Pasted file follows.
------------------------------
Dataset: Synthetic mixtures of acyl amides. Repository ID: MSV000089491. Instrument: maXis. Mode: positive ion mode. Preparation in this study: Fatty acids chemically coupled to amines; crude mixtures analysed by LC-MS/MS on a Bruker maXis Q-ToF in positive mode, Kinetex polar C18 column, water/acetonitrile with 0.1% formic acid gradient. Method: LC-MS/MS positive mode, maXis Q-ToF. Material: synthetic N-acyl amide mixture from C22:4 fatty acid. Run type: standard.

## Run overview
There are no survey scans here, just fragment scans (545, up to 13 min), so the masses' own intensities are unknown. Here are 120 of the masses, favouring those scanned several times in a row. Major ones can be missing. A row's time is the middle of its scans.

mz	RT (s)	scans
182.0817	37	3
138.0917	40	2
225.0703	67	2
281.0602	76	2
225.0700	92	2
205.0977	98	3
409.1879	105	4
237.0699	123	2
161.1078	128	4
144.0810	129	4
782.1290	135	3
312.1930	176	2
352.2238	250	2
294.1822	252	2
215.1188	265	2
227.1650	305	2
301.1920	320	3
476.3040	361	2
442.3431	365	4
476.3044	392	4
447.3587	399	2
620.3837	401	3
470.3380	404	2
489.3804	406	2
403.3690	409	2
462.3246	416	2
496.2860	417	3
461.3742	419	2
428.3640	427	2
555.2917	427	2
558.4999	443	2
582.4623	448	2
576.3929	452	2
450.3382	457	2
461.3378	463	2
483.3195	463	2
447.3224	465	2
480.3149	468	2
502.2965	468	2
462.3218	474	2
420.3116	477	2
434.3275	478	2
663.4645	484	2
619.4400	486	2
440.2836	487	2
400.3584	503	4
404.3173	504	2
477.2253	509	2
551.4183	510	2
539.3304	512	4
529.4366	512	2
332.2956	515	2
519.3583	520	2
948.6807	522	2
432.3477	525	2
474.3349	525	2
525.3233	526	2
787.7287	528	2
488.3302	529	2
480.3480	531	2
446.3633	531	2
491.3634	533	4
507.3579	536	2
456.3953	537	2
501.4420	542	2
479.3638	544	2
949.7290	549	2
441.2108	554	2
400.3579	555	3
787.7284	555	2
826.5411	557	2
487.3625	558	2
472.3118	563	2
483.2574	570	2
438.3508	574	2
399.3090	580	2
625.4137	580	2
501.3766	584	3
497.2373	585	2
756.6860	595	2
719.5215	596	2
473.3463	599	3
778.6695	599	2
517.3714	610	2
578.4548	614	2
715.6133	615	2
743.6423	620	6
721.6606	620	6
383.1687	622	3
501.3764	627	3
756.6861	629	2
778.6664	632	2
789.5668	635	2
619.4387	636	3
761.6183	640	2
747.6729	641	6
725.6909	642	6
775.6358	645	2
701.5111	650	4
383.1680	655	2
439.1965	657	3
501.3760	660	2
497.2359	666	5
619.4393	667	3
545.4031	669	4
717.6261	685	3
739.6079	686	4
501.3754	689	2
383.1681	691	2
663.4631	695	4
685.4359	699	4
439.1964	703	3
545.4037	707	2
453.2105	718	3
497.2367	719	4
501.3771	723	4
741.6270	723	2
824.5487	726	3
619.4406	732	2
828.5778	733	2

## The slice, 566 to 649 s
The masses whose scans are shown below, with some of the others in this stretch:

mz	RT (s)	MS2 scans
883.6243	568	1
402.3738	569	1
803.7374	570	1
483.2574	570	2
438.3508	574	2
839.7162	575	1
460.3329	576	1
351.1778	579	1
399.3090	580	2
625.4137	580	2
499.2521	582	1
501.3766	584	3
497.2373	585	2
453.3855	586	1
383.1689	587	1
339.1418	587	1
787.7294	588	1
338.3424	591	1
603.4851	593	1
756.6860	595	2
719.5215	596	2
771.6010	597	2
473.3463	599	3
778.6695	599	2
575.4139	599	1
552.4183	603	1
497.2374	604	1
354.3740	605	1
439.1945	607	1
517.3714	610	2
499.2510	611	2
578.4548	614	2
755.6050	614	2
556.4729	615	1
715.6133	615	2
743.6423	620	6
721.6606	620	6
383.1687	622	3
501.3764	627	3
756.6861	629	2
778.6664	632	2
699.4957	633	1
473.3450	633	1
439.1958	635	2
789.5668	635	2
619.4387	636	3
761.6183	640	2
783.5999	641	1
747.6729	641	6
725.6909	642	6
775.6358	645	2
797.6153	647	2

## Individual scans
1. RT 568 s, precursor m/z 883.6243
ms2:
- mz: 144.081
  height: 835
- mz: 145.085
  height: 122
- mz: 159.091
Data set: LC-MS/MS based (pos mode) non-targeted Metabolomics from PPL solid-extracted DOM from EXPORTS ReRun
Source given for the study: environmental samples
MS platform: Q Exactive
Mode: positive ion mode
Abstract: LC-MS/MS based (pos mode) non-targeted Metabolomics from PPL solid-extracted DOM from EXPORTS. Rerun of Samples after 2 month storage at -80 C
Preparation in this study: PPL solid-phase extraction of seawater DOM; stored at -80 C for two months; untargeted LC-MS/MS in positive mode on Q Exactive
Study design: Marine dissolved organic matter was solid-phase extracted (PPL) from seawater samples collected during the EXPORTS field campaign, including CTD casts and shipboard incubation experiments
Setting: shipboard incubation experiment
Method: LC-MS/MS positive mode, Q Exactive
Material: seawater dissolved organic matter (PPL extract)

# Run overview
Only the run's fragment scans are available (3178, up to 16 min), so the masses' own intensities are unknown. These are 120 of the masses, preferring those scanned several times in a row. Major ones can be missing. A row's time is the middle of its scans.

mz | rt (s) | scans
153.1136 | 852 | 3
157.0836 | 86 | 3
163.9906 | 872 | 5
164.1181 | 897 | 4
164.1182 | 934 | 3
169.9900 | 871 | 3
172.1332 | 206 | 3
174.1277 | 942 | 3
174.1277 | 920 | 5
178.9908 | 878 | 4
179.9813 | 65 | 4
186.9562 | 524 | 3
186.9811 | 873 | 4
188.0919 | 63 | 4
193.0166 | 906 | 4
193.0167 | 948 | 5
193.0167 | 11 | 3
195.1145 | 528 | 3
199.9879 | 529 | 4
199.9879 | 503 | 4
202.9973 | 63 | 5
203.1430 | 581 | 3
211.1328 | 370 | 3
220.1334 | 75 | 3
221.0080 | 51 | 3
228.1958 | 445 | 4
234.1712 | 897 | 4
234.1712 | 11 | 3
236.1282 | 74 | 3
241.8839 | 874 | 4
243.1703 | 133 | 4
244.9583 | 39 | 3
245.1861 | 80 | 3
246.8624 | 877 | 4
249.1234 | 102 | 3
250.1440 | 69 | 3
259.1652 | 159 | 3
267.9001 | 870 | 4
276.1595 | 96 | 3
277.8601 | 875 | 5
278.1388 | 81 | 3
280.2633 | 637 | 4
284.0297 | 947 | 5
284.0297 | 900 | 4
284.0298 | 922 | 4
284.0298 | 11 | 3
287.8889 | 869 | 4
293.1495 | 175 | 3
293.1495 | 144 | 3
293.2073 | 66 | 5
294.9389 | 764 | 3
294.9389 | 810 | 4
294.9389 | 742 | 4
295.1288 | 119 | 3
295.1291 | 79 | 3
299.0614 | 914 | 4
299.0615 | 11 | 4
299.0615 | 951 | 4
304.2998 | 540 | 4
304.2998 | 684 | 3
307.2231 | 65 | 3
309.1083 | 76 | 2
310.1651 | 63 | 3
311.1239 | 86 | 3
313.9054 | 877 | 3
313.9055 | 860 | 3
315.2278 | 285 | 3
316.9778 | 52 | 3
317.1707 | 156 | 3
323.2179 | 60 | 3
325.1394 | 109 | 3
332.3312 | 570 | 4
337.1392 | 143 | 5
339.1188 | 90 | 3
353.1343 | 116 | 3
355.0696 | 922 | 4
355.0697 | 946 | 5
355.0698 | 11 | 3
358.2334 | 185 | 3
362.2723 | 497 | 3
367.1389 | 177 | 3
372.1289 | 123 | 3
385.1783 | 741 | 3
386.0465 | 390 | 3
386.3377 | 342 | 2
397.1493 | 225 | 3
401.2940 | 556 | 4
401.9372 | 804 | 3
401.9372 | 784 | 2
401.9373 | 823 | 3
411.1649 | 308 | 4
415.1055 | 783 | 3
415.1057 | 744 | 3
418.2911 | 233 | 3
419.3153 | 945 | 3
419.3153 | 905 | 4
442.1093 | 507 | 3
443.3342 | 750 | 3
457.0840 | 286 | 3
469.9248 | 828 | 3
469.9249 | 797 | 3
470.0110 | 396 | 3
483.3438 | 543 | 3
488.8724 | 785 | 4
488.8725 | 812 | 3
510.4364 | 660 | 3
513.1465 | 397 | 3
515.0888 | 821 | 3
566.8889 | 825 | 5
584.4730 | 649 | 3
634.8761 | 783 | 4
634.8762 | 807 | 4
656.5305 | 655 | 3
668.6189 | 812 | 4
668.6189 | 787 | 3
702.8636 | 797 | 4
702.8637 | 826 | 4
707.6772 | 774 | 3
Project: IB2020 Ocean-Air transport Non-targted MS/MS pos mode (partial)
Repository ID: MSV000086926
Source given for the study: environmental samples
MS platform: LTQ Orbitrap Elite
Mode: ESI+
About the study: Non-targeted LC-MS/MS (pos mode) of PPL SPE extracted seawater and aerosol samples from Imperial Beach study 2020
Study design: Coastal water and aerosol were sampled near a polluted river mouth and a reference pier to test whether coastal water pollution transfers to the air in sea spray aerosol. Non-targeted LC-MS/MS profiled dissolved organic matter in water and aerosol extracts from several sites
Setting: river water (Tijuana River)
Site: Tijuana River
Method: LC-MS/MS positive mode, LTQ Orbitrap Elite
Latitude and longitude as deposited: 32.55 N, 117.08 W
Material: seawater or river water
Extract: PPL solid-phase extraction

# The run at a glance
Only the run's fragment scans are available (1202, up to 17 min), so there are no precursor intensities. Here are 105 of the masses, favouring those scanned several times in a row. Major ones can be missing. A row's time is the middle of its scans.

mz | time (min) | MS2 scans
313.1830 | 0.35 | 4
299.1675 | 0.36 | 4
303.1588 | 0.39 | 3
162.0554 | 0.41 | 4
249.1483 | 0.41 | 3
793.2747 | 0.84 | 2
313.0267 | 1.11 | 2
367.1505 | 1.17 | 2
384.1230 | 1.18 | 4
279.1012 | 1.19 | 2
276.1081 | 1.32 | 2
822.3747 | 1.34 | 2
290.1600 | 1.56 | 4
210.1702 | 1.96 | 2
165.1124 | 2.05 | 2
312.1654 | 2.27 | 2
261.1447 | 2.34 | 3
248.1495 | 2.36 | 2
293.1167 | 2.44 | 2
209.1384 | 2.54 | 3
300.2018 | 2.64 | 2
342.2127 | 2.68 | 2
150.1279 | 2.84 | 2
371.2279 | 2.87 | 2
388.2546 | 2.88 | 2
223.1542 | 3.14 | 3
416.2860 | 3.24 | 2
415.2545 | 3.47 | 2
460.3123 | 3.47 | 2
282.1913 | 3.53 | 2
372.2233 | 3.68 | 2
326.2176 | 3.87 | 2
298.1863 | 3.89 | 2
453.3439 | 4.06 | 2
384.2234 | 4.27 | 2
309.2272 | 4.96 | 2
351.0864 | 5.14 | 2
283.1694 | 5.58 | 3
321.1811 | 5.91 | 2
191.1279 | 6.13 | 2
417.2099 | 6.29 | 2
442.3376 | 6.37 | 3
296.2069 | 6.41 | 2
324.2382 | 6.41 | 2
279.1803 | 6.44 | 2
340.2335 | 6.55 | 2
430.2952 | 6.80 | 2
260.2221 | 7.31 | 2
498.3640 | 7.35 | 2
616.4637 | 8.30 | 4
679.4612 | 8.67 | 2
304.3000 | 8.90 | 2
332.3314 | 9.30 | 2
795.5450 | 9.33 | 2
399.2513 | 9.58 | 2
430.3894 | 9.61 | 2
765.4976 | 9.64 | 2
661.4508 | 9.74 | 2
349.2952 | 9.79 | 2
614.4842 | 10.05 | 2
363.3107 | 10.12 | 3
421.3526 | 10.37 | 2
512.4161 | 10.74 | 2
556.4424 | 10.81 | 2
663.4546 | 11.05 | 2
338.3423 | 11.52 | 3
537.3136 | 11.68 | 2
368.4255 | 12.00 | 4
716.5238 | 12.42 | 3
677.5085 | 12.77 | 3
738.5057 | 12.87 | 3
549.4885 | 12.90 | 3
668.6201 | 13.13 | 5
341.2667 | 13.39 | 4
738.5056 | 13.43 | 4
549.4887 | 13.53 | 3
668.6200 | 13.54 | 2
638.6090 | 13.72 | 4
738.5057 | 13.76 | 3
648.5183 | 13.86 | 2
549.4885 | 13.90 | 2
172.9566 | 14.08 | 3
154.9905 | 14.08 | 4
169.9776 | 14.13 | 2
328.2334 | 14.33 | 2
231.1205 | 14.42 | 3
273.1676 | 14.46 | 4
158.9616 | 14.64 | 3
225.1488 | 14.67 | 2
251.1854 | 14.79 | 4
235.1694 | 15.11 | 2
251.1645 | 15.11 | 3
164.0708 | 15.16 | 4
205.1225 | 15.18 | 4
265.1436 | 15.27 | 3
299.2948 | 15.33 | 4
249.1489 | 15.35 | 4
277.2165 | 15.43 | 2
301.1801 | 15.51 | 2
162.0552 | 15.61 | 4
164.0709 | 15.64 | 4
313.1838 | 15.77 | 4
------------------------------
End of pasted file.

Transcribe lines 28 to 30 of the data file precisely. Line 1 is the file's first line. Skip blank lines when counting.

489.3804	406	2
403.3690	409	2
462.3246	416	2